Too Fast!

“Is this the little girl I carried, is this the little boy at play? I don’t remember growing older, when did they? When did she get to be a beauty? When did he grow to be so tall? Wasn’t it yesterday when they were small?”

Sunrise, Sunset from “Fiddler on the Roof”

Lately, I’ve been lamenting on how fast time goes. Watching both my kids spending time with their friends more than they would with their old folks has saddened me a bit. When she would prefer spending time with her friends more than with you, when she would make excuses to not go on the fun trips that you planned, when she would spend hours on the phone chatting with her friends instead of talking with you, that’s when I know that something big has happened in the life of my teenage daughter. This new reality upsets me that in return, causes me to channel it to her. Like the other day, looking at her talking on the phone made me angry. I snapped and threatened her that I would take her phone away.  Bitterly, she asked, “Papi, what did I do wrong? I finished my homework. I practiced my piano. You blamed me for watching TV too much. Now, I don’t watch TV, and you’re still mad at me.” That response put a cork in my mouth. She got the point! Goodness, I felt like I am now turning into a teenager with boiling hormones. I couldn’t reason well.

Yesterday, as I reflected on my erratic behavior, I realized that that was me when I was that age. I would rather spend more time with my friends than with my parents. Talking for hours on the phone with them or going on trips with them. My time with my parents became less and less as the time went on and eventually I left them and made my own abode in the U.S. Isn’t that a normal path of growing up?

Maybe the uneasy feeling I have with my daughter is rooted in jealousy deep within wanting my daughter to be solely mine. Or maybe an insecure feeling or I am still in shock knowing that my daughter is  getting bigger. I simply couldn’t keep up with reality…and do you know what frightens me? I fear that the time for college or adulthood will come so quickly and when she’s no longer living with me. I fear the moment when she spread her wings and fly away from the nest that has been holding her for years. My parents went through it with me and now it is my turn to accept the inevitable that my children will have their own life and destiny. They will have to fight their own fights and dream their own dreams.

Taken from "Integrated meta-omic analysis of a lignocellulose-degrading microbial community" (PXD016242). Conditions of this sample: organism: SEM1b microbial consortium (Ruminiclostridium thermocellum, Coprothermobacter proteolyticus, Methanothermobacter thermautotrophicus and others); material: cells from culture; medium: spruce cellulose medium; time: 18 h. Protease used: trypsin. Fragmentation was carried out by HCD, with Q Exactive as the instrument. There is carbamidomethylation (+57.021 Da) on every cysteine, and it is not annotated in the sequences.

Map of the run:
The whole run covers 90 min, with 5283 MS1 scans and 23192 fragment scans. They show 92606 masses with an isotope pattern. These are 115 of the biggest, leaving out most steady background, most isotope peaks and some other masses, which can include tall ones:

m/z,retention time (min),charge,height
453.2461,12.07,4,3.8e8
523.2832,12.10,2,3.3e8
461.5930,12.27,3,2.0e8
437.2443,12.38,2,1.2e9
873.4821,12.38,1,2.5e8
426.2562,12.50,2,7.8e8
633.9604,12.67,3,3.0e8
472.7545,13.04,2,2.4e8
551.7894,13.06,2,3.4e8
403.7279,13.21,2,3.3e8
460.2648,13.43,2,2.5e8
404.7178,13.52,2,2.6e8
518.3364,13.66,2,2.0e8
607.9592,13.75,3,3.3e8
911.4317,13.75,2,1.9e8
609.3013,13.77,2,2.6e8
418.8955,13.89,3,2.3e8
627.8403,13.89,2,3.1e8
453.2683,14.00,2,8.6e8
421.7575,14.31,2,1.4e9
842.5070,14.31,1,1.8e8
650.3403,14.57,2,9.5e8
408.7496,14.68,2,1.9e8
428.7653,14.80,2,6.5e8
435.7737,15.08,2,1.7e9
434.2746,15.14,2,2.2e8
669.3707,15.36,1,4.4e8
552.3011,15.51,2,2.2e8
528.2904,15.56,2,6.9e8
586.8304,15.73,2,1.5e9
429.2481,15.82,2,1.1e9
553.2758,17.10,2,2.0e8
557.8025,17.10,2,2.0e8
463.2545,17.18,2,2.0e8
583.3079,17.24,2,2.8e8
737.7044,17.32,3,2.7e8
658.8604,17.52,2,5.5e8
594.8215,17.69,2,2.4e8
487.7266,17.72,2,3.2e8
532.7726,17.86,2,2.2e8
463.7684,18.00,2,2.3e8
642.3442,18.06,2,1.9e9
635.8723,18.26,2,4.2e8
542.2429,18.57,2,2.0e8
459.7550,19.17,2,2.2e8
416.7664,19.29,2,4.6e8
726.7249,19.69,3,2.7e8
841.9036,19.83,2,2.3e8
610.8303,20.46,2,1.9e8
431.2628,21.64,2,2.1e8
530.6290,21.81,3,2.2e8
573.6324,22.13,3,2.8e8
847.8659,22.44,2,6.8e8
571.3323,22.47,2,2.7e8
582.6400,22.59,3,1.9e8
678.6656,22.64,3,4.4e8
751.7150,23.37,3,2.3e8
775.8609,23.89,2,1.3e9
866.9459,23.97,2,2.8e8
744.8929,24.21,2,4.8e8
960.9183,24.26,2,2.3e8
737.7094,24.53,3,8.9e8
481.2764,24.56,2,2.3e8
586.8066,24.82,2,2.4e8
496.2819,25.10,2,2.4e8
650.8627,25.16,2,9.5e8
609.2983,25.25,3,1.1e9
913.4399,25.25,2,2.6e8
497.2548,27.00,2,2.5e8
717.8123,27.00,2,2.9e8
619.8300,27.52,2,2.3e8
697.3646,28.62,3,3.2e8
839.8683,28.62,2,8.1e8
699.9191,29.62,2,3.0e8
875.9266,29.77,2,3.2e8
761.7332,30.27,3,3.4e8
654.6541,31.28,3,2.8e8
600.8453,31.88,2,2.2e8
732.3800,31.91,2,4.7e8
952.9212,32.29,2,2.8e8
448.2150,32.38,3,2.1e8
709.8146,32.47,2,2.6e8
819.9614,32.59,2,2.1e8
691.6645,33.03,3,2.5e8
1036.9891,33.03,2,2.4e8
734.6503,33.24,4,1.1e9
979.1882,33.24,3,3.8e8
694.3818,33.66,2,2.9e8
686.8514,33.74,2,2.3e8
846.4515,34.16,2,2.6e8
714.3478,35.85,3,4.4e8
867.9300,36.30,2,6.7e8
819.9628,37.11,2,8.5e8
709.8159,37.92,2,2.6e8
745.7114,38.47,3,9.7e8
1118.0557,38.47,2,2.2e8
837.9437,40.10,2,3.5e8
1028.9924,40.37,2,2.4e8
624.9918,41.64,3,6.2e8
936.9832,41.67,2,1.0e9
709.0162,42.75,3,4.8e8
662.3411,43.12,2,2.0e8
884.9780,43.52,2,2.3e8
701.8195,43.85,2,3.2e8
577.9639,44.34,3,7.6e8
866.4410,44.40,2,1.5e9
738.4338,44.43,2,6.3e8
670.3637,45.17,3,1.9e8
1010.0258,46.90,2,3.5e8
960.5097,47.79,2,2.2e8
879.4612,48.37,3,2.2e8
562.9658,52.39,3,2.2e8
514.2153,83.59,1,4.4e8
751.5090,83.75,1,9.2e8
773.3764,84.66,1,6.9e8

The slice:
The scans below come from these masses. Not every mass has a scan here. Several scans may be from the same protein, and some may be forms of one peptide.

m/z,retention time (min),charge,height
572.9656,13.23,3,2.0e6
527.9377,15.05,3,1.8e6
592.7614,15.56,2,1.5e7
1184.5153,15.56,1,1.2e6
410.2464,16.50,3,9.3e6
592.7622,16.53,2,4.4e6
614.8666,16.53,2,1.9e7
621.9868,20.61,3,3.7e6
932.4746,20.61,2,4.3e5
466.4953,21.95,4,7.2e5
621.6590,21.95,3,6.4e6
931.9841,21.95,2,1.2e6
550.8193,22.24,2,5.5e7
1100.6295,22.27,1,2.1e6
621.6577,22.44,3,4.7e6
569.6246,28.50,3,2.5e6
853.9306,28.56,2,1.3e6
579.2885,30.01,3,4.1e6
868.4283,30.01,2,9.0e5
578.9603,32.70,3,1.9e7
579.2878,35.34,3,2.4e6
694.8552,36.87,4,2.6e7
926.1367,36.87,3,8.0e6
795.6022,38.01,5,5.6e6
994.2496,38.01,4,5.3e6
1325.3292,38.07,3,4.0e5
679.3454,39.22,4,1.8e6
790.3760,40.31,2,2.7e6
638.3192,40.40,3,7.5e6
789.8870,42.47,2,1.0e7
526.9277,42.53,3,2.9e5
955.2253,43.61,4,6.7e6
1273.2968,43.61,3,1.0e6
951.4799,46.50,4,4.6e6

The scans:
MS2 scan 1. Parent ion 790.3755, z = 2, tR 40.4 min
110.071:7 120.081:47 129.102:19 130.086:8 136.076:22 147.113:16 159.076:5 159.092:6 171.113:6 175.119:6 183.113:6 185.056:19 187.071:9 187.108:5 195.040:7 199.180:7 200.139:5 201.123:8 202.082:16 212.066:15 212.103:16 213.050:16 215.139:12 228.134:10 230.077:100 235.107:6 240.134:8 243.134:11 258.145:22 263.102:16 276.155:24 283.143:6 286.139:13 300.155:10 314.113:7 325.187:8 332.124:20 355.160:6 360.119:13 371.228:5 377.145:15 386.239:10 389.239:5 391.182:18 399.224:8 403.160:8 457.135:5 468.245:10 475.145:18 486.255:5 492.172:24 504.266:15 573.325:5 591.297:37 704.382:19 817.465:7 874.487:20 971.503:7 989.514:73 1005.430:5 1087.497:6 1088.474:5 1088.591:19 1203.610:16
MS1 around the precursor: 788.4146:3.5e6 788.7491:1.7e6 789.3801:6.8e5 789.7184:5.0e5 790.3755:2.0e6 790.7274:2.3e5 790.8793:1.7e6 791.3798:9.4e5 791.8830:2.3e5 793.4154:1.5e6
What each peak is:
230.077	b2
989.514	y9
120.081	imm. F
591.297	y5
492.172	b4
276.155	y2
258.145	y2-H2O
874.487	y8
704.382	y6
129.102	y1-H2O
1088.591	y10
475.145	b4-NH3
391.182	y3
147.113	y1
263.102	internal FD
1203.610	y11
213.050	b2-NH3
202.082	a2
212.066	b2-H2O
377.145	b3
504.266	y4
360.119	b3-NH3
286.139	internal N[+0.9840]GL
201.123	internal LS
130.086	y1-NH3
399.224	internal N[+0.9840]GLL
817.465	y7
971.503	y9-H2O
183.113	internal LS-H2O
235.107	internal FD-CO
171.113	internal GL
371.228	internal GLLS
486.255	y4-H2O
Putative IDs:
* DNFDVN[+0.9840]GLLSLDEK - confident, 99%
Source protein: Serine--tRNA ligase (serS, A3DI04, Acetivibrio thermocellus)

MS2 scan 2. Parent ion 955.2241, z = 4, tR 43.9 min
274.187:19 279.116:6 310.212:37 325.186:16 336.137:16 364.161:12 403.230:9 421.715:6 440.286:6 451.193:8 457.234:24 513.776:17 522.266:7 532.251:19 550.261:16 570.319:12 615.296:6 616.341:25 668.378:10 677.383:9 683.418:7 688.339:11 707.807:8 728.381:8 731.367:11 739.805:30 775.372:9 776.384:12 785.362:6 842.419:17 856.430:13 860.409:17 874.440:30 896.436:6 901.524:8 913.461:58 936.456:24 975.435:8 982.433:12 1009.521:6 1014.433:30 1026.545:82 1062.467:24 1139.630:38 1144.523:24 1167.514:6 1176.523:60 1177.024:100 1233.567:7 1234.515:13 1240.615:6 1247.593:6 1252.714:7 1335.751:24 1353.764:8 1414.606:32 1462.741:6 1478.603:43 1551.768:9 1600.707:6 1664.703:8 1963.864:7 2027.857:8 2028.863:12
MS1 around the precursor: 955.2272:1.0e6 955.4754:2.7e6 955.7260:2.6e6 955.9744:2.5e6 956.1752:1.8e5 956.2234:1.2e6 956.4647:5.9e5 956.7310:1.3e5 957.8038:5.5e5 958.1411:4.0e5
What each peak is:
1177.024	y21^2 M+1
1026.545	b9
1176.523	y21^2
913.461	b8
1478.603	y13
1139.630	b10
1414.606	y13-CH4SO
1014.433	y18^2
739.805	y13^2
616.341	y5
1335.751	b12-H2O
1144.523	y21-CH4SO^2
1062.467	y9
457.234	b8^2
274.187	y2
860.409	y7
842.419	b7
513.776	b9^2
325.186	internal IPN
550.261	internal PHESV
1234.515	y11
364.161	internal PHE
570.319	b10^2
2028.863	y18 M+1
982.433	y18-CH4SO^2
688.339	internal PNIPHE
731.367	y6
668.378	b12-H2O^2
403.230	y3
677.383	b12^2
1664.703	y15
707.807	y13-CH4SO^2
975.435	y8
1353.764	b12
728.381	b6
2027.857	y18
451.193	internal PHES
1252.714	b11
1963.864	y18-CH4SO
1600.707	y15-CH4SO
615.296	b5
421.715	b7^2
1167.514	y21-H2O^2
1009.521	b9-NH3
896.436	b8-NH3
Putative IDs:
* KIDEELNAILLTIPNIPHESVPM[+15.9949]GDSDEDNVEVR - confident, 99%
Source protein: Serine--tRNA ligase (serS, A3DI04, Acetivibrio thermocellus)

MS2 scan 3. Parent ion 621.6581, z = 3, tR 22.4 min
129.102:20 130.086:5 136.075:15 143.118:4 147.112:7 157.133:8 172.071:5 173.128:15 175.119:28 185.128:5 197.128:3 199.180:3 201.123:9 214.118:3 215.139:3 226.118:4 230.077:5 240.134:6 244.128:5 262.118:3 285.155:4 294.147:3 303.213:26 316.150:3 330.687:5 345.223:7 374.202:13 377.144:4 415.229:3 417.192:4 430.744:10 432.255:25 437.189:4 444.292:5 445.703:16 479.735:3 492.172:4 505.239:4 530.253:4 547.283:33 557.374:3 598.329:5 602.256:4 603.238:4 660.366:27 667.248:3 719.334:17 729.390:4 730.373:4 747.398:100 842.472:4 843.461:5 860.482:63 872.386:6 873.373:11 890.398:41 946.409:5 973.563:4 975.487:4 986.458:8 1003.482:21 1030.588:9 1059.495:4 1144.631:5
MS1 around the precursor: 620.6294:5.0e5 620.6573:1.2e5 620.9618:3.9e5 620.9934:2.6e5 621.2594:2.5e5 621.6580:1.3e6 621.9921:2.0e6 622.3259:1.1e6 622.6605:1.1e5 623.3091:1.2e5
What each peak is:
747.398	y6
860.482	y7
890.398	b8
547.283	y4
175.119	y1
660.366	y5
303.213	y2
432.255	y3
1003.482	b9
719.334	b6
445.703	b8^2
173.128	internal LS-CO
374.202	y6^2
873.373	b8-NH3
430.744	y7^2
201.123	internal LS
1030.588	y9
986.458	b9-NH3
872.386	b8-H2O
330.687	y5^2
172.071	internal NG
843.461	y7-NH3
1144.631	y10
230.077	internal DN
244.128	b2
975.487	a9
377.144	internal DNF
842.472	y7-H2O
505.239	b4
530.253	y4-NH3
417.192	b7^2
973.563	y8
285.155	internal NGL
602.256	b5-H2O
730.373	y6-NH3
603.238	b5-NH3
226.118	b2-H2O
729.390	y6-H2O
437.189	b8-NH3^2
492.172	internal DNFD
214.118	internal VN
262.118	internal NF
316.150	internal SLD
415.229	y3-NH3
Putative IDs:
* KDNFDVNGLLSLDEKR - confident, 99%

Kahlil Gibran, a Lebanese poet,  wrote this beautiful poem:

“Your children are not your children.

They are the sons and daughters of Life’s longing for itself.

They come through you but not from you,

And though they are with you, yet they belong not to you.

You may give them your love but not your thoughts.

For they have their own thoughts.

You may house their bodies but not their souls,

For their souls dwell in the house of tomorrow,

which you cannot visit, not even in your dreams.

You may strive to be like them, but seek not to make them like you.

For life goes not backward nor tarries with yesterday….”

As for me now, I hope that I can be a good parent who seeks more to understand than to be understood; more to love than to be loved. I hope I can be a parent who can give my children a place to train their young wings, a safe launching pad for them to go the destination that has been prepared by God for them, and a loving home where they can return to at the end of their journey.

“Point your kids in the right direction-  when they’re old they won’t be lost.” Proverbs 22:6

Love and prayers,

Vincent Arishvara 10182018